Tuesday, March 20, 2012

No ivy in sight; it could happen

This morning, Kathryn MacDougald and I went once again to the AT&T store to figure out our cell phone bills, something we do quite often.  My blood pressure held steady, I'm glad to say, but it may have been the first time ever.  I'm crossing my fingers that the fiftieth time is the charm.

Anyway, on our drive there, we started talking about the house where Kathryn lives now.  She and her husband are renting, and, as she always does, she's out there gardening and having a ball.  I asked if she'd like to stay there permanently.  She said she didn't know if she could stand to live very long with so much English ivy around her.  The four acres that go with the house are covered in the evergreen vine.

That's the way it is here (I'm just around the corner from where she lives).  When we moved to this property a zillion years ago, English ivy was already here.  It covered the hills and valleys, went up the trees and tried its best to grow into the 1926 cottage on the back of the lot.  For a long time I didn't try to fight it until I could no longer stand it going up trees.  That's been a battle, but I'm doing pretty well.  The ivy is a cinch compared to Chinese wisteria, which makes this place look like a purple fairyland at the moment - the only time you can forgive this impossible-to-deal with thug.

One year, we went on A Gardener's Diary at Dr. Ferrol Sams's home in Fayetteville, Ga.  He took us all around his woods which he had filled with native plants - Piedmont, Florida and flame azaleas, a double-flowering Florida dogwood, lady slippers, foam flower, trilliums, Atamasco lilies, bald cypress and on and on.  The only non-native I remember was a Davidii involucrata (a.k.a. dove tree, handkerchief tree, ghost tree).   My Suburban broke down, and I was late to the shoot.  I decided to walk by myself down into the woods.  All of a sudden it smelled as if I had run into a giant cat litter box.  The odor was strong.  Then I remembered.  The dove tree.  Cat urine.  That's the scent it emits when the long white bracts are at their peak.  I looked up, and there it was - the largest I've ever seen, the papery white"handkerchiefs" hanging from the branches. A sight to see.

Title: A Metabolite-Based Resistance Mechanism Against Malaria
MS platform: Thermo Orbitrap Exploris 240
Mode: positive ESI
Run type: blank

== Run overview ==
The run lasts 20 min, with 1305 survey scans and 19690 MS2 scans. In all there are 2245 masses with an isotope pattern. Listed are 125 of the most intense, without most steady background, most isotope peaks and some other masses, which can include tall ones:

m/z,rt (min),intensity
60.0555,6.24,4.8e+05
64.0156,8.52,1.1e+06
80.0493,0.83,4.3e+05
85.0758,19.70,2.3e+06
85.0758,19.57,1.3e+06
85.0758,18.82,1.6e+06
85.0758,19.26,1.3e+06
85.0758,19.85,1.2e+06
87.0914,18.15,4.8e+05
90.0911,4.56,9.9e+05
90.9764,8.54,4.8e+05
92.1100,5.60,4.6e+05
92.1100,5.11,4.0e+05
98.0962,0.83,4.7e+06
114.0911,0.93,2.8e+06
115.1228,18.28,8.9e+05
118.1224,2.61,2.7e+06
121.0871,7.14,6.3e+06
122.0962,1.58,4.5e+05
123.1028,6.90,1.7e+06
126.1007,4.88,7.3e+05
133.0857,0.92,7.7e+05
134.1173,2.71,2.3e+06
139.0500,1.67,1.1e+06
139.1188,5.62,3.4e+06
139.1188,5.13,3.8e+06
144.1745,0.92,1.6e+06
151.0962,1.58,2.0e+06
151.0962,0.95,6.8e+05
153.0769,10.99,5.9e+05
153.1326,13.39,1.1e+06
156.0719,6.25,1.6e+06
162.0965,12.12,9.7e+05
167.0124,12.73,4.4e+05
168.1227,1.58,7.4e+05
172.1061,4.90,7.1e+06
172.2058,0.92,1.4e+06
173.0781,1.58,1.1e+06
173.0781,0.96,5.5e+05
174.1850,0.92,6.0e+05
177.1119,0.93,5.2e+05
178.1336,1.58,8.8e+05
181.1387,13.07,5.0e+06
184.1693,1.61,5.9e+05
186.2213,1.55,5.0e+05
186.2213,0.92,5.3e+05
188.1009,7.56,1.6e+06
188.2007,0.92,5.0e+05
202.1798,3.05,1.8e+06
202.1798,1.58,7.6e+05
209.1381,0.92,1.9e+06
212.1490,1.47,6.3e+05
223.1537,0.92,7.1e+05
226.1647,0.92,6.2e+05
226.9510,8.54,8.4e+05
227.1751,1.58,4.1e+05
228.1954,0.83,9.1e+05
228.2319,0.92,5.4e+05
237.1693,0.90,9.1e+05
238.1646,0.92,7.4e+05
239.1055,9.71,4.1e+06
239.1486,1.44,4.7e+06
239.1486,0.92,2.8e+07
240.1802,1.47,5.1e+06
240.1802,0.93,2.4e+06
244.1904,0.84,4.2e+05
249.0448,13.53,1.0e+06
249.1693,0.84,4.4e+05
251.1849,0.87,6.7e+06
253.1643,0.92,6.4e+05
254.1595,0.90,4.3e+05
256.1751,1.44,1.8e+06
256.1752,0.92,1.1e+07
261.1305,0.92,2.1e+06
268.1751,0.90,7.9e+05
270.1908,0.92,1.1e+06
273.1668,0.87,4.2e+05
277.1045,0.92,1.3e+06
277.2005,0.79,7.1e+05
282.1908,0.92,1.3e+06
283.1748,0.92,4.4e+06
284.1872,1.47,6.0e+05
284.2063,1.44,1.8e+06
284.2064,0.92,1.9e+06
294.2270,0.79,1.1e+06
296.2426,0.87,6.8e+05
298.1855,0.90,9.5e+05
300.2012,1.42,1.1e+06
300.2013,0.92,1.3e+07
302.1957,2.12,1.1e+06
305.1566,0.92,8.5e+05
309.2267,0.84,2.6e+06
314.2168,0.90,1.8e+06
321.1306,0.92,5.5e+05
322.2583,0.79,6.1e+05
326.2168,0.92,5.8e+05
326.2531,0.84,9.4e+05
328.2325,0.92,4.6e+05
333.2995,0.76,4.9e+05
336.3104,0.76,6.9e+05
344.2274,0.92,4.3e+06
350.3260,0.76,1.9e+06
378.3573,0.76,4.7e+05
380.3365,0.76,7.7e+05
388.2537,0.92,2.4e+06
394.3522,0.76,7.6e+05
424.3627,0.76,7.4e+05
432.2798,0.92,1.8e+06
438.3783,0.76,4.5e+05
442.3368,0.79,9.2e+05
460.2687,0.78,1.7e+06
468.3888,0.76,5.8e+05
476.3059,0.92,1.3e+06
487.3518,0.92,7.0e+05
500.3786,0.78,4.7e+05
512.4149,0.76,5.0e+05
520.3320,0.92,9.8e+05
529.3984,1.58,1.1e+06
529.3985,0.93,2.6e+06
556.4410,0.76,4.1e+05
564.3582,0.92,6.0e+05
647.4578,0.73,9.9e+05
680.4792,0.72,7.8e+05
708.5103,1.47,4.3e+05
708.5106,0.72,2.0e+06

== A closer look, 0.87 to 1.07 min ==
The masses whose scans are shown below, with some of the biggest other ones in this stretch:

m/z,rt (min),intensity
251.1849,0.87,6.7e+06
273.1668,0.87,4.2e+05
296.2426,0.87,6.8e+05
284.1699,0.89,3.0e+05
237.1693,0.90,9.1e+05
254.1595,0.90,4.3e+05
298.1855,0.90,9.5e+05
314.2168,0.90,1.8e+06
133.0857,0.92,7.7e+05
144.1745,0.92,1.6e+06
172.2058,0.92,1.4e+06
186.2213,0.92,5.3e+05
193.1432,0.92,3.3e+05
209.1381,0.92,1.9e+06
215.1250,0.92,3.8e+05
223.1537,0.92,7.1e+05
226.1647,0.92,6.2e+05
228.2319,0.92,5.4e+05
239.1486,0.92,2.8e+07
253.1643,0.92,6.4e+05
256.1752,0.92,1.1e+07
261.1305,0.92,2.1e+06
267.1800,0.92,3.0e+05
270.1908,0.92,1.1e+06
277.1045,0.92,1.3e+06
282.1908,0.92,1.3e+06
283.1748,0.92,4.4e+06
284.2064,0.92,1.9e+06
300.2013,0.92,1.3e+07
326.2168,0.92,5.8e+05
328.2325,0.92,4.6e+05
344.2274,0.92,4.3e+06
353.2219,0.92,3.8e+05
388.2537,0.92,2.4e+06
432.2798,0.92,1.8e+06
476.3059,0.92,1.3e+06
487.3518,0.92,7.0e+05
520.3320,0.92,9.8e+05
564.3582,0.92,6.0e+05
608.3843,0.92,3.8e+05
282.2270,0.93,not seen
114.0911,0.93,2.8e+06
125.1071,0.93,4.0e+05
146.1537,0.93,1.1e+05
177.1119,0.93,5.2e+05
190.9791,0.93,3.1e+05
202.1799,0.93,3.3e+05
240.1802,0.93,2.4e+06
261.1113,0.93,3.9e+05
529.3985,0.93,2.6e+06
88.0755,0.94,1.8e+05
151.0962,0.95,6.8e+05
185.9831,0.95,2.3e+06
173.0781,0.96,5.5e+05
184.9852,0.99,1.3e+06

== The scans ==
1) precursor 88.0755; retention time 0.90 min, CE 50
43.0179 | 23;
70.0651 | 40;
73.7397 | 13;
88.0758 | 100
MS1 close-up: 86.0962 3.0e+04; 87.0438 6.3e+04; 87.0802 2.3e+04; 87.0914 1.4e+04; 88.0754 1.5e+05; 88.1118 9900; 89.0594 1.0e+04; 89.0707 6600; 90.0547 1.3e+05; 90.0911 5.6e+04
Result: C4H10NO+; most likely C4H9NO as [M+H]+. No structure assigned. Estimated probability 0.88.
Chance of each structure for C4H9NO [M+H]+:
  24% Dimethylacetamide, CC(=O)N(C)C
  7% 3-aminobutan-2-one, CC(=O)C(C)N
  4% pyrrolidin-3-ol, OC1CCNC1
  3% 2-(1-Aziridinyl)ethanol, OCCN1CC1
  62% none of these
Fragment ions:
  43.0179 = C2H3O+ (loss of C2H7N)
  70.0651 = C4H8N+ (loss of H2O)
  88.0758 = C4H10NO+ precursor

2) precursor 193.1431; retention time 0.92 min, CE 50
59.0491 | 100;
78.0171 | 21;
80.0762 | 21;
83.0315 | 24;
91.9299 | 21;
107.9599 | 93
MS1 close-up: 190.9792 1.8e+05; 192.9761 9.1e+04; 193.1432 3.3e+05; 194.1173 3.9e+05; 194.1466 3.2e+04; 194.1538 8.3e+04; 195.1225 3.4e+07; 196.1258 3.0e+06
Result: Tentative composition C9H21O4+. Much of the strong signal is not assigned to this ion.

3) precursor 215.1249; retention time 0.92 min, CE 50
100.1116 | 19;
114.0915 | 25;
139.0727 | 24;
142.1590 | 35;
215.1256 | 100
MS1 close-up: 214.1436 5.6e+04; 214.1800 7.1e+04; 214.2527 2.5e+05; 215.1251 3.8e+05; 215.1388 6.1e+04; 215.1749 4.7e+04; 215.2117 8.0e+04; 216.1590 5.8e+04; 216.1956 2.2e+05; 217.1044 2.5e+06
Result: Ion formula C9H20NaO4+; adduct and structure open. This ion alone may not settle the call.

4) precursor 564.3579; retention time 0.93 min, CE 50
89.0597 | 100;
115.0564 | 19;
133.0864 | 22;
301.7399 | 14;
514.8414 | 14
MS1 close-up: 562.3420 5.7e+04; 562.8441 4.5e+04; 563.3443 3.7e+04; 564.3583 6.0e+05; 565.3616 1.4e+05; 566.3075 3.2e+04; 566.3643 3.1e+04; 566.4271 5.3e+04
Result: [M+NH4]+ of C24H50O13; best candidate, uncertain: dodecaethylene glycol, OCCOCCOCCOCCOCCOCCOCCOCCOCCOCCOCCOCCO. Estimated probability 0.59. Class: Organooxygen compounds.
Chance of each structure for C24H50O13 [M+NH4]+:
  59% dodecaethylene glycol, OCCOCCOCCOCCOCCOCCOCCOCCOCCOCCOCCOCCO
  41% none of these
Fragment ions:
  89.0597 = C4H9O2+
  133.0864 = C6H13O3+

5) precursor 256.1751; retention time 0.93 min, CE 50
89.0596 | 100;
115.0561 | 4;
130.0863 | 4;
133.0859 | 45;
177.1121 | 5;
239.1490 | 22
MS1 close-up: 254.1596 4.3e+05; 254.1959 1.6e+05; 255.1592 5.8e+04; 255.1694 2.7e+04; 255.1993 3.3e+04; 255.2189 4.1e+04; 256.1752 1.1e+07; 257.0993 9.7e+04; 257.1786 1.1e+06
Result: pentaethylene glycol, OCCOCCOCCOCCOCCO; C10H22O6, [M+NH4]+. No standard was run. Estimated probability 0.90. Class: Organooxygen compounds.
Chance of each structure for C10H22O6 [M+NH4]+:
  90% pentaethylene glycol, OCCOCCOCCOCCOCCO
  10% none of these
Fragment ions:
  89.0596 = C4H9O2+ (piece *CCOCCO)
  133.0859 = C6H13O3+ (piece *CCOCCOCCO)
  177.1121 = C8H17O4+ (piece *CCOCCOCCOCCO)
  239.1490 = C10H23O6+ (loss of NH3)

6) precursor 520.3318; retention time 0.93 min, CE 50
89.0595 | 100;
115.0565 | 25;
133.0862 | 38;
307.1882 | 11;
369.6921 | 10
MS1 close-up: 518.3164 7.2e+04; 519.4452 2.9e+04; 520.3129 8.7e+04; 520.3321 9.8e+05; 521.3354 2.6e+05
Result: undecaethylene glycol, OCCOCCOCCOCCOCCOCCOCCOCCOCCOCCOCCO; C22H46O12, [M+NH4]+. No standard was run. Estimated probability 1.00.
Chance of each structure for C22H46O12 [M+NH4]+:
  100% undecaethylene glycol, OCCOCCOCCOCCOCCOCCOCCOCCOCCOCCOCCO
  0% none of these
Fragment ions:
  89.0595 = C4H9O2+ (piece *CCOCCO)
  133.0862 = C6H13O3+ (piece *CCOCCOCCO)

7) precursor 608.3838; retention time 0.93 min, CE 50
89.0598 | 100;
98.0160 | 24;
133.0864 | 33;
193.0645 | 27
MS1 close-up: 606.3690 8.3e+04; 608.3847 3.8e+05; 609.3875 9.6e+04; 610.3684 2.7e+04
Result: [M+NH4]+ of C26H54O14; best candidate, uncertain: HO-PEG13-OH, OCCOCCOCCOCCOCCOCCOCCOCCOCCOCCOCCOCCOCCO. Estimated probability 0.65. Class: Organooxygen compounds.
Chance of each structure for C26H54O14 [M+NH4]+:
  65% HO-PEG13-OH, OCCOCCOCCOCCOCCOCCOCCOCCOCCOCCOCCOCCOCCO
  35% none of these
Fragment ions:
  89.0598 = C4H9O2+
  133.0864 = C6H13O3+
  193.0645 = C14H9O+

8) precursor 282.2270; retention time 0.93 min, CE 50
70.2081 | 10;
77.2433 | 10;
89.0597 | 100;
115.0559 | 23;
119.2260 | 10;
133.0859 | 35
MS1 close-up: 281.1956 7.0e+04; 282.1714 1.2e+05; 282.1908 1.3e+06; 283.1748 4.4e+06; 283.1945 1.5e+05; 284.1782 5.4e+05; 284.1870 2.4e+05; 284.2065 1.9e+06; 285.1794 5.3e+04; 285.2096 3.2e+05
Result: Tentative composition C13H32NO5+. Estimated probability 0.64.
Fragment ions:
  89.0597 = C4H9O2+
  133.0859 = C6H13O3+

But, I'm off course here.  I came back from Dr. Sams's woods and decided I could no longer let the ivy dominate.  I had to make good wide paths like he had made, so I could have lots of native plants to see at close range.

I'm still covered in ivy, but I see scenes like the above photograph in an Atlanta garden and think how fun it would be to have a part of this ivy-choked woodland cleared to look like that.  Plus, I've never seen an arbor I didn't like.  This one is very appealing.

So, yet another goal for the garden.  A tamed path that winds through the woods, covered by a rustic arbor.  I'm not sure if this is locust wood they've used, but I'm guessing it is.  Right now, I'm about to go out and walk the deer trails (always looking for antlers; a buck that jumped across the driveway in front of me yesterday still had his).  But, I'll also be looking for the right place to do something like the homeowner did above.  There's something very soothing about the scene.